This is why every Android OEM adds some secret sauce to its flavor of Android. In fact, it is fascinating to think about how with each new product, the Google part of Android becomes less and each OEM’s part takes over more. HTC’s phones run Sense, Samsung’s phones run TouchWiz and Motorola’s phones run Motoblur. These tactics are how each company attempts to stand out in a sea of sameness. The problem is that these tactics can only go so far.

As an industry analyst, it is this differentiating point that continually intrigues me about Apple.  Love it or hate it, Apple is the only company that runs software not found on any other hardware but its own PCs, smartphones, and tablets. In this regard, Apple is truly unique and has the ability to stand out in a sea of sameness.

This is why there must be – and will continue to be — consolidation in the hardware side of this industry. The current players, which license software from others, can not keep going the route they are going forever. Companies may take a stab at building their own operating systems in an attempt to go more vertical like Apple, but they risk losing time and resources to competitors. The platform providers like Microsoft and Google may also start making more of their own hardware, which will complicate matters even further and cause consolidation to happen even faster.

These are certainly tricky waters to navigate. Even those who have done this before are in uncharted territory. The companies that brave the turbulent waters of the sea of sameness will either sail through or sink with the flag of Google or Microsoft mounted high on their masts.

MORE: Innovation in a Sea of Sameness

Bajarin is a principal at Creative Strategies Inc., a technology industry analysis and market-intelligence firm in Silicon Valley. He contributes to the Big Picture opinion column that appears here every week.


Sea of Sameness, Ok Bubba, lets see, by your definition MS PC OS on a myriad of different computer makers should have a problem competing with the likes of Apple and Chrome (forget ubunto linux because you can install these on any PC). However that is not the case, people buy hardware which promise gimmicky software, and hardware that in my experience most people do not use, plus they rely on name recognition to imply quality or value.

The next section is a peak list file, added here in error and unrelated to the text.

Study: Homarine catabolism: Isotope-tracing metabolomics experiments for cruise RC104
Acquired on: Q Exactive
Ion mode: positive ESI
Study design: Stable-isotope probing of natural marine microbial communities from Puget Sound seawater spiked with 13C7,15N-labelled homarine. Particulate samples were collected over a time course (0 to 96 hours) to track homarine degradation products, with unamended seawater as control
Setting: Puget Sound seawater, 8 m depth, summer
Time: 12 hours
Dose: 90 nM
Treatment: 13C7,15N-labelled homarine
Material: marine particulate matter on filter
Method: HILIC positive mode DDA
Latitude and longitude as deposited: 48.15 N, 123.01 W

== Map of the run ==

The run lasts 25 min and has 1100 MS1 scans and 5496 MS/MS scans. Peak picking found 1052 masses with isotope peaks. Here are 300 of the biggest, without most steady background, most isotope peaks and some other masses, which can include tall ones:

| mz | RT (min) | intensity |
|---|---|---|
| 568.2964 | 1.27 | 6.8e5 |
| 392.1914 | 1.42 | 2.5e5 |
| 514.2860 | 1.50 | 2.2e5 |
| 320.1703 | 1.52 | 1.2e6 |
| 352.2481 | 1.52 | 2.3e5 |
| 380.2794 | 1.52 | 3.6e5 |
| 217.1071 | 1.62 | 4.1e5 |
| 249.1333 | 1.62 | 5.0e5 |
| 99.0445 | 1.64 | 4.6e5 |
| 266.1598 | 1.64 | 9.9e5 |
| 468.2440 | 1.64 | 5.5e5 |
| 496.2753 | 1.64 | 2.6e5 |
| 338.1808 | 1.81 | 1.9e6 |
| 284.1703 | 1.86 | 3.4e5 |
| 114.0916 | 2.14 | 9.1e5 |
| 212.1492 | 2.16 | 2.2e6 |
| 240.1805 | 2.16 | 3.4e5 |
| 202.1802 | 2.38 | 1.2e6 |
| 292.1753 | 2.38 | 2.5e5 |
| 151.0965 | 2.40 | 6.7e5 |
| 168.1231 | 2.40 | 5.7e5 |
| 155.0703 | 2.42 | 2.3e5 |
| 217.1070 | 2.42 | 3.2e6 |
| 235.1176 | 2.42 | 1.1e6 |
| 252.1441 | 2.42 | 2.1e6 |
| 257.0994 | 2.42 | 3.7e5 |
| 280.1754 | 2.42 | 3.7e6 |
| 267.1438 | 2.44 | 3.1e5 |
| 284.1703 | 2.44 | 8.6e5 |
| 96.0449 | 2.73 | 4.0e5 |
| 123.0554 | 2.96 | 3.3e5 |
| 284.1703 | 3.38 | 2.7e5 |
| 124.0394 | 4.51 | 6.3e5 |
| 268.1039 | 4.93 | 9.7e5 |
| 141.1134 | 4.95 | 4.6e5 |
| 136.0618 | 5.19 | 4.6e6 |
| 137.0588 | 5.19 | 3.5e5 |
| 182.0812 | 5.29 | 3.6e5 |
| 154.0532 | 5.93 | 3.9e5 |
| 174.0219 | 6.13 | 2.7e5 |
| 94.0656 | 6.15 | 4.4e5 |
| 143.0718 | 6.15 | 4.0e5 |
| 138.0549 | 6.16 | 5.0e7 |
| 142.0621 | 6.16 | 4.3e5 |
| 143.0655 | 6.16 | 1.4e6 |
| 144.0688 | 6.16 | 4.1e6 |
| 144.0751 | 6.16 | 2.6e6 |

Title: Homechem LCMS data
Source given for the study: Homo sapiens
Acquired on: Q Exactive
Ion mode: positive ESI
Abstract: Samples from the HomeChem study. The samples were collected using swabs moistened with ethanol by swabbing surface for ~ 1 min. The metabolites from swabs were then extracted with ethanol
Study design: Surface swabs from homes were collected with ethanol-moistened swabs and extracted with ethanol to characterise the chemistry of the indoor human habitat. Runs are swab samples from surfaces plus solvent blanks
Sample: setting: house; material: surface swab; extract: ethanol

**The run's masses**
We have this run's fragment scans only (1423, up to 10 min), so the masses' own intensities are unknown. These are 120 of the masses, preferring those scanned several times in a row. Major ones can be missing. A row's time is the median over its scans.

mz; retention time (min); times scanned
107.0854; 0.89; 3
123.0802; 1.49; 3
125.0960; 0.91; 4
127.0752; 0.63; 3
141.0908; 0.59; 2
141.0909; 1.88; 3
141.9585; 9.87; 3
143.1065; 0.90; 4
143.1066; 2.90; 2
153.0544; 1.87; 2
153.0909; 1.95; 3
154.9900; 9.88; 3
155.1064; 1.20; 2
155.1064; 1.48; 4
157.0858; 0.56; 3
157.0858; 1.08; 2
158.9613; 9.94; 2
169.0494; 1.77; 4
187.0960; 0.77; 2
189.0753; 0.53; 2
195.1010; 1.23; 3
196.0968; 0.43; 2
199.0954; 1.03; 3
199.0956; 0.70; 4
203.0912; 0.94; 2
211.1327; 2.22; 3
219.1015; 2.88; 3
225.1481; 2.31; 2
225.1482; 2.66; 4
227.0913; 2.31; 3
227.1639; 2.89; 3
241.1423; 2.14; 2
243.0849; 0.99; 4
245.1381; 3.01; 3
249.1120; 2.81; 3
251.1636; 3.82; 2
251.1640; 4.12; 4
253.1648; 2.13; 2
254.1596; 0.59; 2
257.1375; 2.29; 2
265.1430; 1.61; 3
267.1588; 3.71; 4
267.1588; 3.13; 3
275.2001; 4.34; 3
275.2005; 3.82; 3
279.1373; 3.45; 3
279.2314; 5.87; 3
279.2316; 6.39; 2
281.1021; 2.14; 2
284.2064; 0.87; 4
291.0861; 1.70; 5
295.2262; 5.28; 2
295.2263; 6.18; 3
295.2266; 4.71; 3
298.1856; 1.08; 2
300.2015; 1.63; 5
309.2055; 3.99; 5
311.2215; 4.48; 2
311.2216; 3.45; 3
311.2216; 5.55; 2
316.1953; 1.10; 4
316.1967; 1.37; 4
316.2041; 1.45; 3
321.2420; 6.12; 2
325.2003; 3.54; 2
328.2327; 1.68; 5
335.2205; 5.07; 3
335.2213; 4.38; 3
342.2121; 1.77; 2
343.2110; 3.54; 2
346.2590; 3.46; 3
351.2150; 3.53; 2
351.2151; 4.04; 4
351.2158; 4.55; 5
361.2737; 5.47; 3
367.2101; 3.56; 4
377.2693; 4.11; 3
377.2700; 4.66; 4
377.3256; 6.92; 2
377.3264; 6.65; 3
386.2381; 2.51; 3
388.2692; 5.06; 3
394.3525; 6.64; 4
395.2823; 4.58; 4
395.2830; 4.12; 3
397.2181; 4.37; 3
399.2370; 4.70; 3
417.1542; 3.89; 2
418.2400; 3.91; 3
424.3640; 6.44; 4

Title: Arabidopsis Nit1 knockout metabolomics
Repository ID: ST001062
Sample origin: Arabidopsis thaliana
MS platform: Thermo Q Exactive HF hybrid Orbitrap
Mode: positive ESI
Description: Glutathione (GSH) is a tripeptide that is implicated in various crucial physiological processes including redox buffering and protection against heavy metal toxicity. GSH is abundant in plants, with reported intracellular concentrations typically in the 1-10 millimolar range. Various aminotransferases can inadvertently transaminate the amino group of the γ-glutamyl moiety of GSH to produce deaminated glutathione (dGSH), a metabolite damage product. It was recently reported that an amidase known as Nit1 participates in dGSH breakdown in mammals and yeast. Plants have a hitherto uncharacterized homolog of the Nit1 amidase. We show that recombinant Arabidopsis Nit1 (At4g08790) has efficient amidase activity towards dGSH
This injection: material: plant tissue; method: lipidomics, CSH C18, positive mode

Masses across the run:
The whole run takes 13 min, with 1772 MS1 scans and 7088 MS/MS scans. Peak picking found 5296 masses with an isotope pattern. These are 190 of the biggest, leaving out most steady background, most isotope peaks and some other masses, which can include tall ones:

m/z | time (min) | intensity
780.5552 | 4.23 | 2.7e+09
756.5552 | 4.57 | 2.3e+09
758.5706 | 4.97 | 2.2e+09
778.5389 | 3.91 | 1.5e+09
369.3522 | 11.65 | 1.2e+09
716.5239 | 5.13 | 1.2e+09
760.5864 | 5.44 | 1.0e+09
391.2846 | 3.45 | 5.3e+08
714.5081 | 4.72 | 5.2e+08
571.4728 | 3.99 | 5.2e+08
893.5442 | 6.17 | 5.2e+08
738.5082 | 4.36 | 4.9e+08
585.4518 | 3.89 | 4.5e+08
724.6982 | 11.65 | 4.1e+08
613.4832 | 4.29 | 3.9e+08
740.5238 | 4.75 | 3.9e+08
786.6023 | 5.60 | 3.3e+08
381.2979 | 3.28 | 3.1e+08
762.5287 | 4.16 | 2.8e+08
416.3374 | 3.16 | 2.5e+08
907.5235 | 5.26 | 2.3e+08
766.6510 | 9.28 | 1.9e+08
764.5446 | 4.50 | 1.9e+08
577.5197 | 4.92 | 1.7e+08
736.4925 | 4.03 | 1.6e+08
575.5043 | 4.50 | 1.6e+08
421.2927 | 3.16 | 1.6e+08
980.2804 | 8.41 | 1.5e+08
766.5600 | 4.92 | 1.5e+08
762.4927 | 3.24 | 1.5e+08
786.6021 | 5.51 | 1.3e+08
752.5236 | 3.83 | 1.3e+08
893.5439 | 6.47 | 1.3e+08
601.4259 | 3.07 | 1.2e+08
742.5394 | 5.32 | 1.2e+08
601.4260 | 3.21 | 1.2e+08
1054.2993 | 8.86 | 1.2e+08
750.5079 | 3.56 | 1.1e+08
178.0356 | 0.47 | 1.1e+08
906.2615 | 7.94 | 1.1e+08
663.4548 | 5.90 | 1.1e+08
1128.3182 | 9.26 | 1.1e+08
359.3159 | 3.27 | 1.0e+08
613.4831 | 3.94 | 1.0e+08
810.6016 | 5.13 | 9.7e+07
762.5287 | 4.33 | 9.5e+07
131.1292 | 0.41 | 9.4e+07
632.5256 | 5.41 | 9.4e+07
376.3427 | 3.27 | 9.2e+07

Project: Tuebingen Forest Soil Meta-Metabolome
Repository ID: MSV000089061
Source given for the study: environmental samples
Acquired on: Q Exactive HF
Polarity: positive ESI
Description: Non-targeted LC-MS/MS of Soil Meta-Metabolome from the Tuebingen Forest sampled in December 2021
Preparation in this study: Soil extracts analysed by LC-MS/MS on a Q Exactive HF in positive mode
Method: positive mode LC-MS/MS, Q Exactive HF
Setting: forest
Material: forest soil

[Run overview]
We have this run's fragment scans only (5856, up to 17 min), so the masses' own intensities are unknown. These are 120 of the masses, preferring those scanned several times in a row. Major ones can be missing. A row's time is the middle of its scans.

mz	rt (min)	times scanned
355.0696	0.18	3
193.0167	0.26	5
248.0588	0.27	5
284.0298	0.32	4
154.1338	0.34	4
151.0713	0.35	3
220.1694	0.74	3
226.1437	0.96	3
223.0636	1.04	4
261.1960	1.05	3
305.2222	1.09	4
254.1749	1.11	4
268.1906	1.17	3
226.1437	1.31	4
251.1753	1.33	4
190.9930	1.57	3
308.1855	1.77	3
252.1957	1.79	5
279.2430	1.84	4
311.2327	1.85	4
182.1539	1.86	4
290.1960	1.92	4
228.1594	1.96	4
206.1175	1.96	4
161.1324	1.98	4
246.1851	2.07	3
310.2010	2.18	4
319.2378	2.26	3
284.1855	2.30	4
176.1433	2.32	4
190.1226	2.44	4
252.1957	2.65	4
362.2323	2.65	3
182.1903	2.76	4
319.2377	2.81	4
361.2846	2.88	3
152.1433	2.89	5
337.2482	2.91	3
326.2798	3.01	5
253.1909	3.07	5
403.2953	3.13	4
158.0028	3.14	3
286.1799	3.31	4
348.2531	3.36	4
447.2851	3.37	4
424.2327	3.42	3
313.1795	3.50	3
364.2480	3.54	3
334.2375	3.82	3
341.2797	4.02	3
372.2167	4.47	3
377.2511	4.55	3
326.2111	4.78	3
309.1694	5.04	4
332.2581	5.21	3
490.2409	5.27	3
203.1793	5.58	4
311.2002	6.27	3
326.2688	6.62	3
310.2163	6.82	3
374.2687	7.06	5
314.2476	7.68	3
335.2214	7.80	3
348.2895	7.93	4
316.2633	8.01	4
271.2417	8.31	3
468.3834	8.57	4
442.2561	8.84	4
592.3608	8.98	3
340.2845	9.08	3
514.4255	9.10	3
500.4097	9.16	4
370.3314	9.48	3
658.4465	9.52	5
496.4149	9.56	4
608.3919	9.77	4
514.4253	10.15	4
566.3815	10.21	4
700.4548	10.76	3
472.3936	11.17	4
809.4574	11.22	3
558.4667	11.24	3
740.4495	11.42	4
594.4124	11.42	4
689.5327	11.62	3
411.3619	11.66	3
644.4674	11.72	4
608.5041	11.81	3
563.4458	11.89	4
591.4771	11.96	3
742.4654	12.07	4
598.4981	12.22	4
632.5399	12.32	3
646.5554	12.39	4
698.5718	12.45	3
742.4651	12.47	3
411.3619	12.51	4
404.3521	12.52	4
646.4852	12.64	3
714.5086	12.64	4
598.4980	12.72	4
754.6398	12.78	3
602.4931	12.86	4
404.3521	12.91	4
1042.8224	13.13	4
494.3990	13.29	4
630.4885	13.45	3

How is this any different from what phones are doing? Most people that do not read tech news, or write opinions pick a phone by the same standards, "Ohhhh I hear that the new samsung  is big and pretty and quick!" or "Appleeeee is the beshhhht everyone wants to be like them, they have great hardware and they sooooooo pretty"

But ask most consumers why their phone is great and they will say, it takes great photos, and I can play games on it and it has this app or that app (like whatsapp, or angry birds) they do not care if the OS has Sence or Android, or even what OS version they have. I can't begin to tell you how many of my friends with Androids I have told them to upgrade their OS's, and Apple owners do it because when they have to sync with urrrrgggggItunes (I puking in my mouth) it tells them there is an update, and even with this notice they are too lazy to update.

So I'm afraid that all things being equal (and they pretty much are) the winner will allways be the one with that spends the most on propaganda, and hoopla the longest. 


Not to take away from the article, but this is rather obvious. The non-Apple parties surely must know this, though doing anything about it is another matter, especially for Asian hardware OEMs/ODMs who by nature don't get software and are not product innovators (they are great manufacturers and incremental improvers). The parties that hold the keys to the kingdom are Microsoft and Google - all the others are merely pawns in the game. 

Oh - one final thought: there is a company that could pull it off, as miraculous as this may sound - Black Berry. They have software .They sure know hardware. And they have certainly been innovators in the past. The raw ingredients are there - let's hope they can stir things up!


Great view from a mobile manufacturer perspectives.